Through ups and downs, farm dogs are faithful
Published 2:01 pm Saturday, April 22, 2023
By Harold Brummett
Denmark Star Route
There cannot be a farm without a dog. The farm is not complete, not finished, not whole without a dog.
People work with horses and cows, live with cats, and keep chickens and bees. Dogs are different. While dogs are 99.9% wolf, the other fragment belongs to humans.
A few years ago, a grave was uncovered where 14,000 years ago, someone decided to spend eternity with his dog. No doubt the relationship with dogs goes back much farther than 14,000 years and sometimes one wonders who has changed who in this symbiotic relationship.
James Wesley Hardin came to the farm after the demise of his brother Milo. Milo left us far too soon in an accident and so Wes (as we call him) came to take his brother’s place.
Wes and Milo’s breed and lineage is unknown and unimportant. Both Milo and Wes were pound puppies, mongrels you might say. Wes no doubt owns the place and takes his duties seriously. We attached the moniker of James Wesley Hardin as deference to a famous Texas outlaw.
Wes has attended (treated at) Mississippi State School of Veterinary Medicine twice. Once for an overdose of medicine another when he ingested a large amount of zinc put out for the fruit trees to take up.
Wes has been snake bit twice, rolled over by an automobile, bitten by squirrels, possums, raccoons, rats and mice. Wes allows guineas, chickens and other fowl to roam the property and protects them as long as they give him his due respect as Lord Protector Defender of the Realm.
Wes has his chair in the living room, the same chair that Perry owned. Perry was a middle-aged terrier that came to us after his owner moved into an assisted living home. Perry did not allow any other dog in his chair and Wes respected Perry’s wishes. Perry passed away after years of living a farm dog life – his own kind of retirement and assisted living. Wes took the chair after Perry even though it is a bit small for him.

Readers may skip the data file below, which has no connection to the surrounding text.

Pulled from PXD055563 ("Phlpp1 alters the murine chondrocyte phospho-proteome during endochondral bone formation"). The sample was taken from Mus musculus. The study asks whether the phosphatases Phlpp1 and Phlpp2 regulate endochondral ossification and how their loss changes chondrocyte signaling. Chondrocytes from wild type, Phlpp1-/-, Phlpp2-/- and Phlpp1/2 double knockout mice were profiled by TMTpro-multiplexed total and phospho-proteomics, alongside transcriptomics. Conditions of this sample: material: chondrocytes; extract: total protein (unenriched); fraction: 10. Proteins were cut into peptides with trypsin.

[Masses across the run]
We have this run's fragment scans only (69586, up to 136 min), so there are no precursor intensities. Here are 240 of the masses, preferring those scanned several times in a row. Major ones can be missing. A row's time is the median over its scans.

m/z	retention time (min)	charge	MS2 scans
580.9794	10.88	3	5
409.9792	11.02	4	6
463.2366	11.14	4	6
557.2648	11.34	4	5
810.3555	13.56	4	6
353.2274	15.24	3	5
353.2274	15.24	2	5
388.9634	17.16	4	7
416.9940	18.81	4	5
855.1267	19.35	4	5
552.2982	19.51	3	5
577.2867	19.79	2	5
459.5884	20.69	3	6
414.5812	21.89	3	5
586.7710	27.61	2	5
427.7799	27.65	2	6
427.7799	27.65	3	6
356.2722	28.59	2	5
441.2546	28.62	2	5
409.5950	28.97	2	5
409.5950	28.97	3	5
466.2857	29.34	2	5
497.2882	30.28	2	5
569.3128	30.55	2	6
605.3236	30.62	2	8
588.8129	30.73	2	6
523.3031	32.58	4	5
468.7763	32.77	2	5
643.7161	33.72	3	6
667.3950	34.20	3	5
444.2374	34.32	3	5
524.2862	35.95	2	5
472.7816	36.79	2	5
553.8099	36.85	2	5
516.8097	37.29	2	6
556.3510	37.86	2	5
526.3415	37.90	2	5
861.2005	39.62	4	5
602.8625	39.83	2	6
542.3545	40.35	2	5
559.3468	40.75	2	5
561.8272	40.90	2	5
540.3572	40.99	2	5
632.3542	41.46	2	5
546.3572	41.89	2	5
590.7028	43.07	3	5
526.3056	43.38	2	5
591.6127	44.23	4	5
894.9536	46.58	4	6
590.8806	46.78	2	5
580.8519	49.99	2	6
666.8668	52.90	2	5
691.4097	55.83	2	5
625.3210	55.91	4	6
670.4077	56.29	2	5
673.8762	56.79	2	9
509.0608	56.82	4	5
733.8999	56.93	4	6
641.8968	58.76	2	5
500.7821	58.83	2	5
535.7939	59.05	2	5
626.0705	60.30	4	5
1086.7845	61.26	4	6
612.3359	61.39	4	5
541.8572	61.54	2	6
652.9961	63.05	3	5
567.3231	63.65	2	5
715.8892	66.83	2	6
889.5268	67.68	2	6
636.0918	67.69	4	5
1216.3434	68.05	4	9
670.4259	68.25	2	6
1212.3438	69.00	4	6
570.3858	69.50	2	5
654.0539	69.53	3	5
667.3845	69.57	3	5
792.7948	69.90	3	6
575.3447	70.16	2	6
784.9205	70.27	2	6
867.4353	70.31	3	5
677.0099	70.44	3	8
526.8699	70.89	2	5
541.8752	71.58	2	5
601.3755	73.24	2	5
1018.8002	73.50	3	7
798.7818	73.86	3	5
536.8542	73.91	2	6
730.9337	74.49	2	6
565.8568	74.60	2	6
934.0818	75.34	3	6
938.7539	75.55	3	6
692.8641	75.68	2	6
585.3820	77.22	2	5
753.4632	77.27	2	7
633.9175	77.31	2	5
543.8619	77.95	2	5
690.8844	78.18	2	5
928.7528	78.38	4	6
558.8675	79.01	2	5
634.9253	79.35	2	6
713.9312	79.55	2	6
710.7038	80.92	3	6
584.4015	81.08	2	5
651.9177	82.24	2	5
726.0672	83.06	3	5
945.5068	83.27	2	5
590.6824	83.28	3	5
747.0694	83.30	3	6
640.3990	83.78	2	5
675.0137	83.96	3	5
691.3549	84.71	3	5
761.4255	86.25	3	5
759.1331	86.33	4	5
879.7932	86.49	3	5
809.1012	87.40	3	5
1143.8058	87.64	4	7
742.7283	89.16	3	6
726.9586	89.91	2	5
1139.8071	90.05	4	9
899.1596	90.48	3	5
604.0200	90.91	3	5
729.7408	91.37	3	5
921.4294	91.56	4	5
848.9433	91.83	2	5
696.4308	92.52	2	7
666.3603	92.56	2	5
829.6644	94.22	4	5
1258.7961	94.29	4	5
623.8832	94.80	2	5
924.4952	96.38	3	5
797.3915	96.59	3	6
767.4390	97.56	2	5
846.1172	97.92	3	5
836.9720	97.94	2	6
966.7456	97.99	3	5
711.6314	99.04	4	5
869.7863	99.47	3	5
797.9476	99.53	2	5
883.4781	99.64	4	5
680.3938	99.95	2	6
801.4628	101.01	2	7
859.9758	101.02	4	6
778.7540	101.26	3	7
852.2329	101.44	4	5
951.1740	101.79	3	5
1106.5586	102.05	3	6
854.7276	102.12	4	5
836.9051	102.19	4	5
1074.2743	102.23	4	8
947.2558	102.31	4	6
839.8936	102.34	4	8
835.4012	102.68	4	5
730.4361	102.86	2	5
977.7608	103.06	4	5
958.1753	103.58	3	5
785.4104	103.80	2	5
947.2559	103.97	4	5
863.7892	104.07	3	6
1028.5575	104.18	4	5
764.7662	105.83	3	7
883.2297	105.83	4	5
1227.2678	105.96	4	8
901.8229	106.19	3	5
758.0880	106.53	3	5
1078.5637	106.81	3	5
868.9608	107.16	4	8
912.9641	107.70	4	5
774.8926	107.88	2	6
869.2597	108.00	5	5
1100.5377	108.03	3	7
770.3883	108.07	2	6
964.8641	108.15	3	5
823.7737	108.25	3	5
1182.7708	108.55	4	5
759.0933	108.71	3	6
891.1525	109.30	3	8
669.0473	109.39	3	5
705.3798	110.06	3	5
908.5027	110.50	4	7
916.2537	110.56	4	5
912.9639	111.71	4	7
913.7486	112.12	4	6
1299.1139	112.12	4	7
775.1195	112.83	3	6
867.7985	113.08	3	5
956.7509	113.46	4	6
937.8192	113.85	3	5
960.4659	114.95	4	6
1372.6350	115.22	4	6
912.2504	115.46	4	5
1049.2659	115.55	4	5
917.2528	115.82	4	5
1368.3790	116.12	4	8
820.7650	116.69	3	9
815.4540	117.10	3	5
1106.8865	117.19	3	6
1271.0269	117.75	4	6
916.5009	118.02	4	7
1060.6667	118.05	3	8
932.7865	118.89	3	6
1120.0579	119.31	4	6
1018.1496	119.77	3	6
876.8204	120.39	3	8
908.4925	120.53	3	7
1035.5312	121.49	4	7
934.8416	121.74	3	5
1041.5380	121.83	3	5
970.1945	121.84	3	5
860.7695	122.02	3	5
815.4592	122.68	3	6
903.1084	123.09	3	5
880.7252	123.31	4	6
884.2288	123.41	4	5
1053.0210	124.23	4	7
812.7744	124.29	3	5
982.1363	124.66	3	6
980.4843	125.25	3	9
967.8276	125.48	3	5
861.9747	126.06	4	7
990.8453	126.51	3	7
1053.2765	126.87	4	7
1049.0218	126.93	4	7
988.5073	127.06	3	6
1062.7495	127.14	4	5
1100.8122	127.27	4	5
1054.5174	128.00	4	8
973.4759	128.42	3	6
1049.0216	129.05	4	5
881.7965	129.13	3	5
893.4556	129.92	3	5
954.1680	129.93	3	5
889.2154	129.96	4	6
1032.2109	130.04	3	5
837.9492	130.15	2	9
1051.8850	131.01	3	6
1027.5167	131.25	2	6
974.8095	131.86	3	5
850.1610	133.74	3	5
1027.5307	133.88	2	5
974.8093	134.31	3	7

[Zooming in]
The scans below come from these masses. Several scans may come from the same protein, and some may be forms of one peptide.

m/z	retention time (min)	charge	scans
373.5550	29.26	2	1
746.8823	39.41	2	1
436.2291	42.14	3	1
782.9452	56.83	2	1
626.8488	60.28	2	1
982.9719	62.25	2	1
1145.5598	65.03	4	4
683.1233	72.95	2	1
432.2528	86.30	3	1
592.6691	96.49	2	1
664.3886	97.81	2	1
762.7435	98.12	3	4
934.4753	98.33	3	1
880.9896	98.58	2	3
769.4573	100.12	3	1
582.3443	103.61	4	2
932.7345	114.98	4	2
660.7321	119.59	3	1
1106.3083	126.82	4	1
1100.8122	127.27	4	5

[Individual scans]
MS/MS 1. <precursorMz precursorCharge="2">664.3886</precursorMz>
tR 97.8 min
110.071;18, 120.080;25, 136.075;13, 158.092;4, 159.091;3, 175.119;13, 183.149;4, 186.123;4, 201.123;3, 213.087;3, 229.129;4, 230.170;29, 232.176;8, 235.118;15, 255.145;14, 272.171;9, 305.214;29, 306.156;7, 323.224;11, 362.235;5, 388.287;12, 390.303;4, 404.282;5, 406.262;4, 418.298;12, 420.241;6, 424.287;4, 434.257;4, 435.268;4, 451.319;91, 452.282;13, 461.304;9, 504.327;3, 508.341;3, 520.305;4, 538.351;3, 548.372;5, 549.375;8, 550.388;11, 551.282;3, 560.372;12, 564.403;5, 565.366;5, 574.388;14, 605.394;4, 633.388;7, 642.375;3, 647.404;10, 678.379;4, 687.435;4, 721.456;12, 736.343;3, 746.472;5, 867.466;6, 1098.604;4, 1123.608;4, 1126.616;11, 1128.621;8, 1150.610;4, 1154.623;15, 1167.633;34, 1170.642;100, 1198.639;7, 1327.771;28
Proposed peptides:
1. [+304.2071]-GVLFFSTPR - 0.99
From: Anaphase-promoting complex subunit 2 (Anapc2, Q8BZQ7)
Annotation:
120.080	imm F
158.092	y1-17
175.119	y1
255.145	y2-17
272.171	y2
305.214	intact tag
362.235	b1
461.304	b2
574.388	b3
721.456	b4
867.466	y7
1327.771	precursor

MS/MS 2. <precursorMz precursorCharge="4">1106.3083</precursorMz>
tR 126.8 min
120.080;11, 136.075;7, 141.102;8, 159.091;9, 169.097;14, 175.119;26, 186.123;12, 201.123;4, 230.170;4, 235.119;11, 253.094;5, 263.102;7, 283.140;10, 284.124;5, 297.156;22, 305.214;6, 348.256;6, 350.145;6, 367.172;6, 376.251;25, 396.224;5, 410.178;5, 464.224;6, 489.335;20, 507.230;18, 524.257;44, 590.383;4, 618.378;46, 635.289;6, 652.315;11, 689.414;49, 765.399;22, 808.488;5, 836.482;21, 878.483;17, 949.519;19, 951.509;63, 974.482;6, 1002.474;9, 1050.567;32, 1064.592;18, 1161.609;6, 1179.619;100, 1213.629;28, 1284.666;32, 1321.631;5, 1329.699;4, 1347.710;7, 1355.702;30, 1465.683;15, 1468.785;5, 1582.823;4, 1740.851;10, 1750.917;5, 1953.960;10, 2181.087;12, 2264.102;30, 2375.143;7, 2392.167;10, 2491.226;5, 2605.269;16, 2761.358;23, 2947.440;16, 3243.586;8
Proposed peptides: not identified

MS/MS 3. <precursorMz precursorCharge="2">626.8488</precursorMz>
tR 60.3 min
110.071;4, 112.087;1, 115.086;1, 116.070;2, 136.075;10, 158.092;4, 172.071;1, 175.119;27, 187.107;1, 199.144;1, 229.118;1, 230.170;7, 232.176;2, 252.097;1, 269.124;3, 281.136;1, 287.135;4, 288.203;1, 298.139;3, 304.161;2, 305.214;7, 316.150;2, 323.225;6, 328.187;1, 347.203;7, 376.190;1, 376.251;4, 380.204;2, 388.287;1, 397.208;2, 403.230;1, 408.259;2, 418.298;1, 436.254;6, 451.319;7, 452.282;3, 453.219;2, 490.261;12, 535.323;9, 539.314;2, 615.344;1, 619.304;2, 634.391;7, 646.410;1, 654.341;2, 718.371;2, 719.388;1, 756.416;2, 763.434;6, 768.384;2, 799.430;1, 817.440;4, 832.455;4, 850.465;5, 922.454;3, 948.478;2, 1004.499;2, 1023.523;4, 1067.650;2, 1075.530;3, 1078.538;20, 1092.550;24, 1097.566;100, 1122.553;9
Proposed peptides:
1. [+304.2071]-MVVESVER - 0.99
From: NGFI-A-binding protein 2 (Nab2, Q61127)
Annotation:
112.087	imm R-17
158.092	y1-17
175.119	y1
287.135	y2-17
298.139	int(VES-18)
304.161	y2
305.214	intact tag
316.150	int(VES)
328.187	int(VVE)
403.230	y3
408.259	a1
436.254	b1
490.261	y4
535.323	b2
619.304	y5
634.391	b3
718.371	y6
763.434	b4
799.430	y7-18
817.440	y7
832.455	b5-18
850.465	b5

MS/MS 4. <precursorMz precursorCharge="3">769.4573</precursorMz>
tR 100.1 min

A man told me the other day about his dog. When the dog died of old age it hurt so with grief he would not take up another dog. I told the man that it hurts when a friend passes, but I would not give up the time spent or the memories gathered.
The pain of loss is payment for the joy given and always seems to be collected with interest. Wes is like me, he is in good shape for the shape he is in. I am thankful for each adventure we share.
Wes sleeps inside most nights. Some nights he sleeps on the porch with occasional forays around the house and into the pasture. Coyotes sing, yip and howl and Wes sometimes joins in. I imagine an invitation to rejoin the wild is sung by the coyotes and Wes responds with a sense of duty to his people.
When Wes sleeps outside on the porch the window next to my bed is slightly ajar. If there is a sound of distress or call for help, my duty is to assist the Lord Protector if called upon.
Mark Twain said, “If you pick up a starving dog and make him prosperous he will not bite you. This is the principal difference between a dog and a man.”
Write to Harold Brummett at email@example.com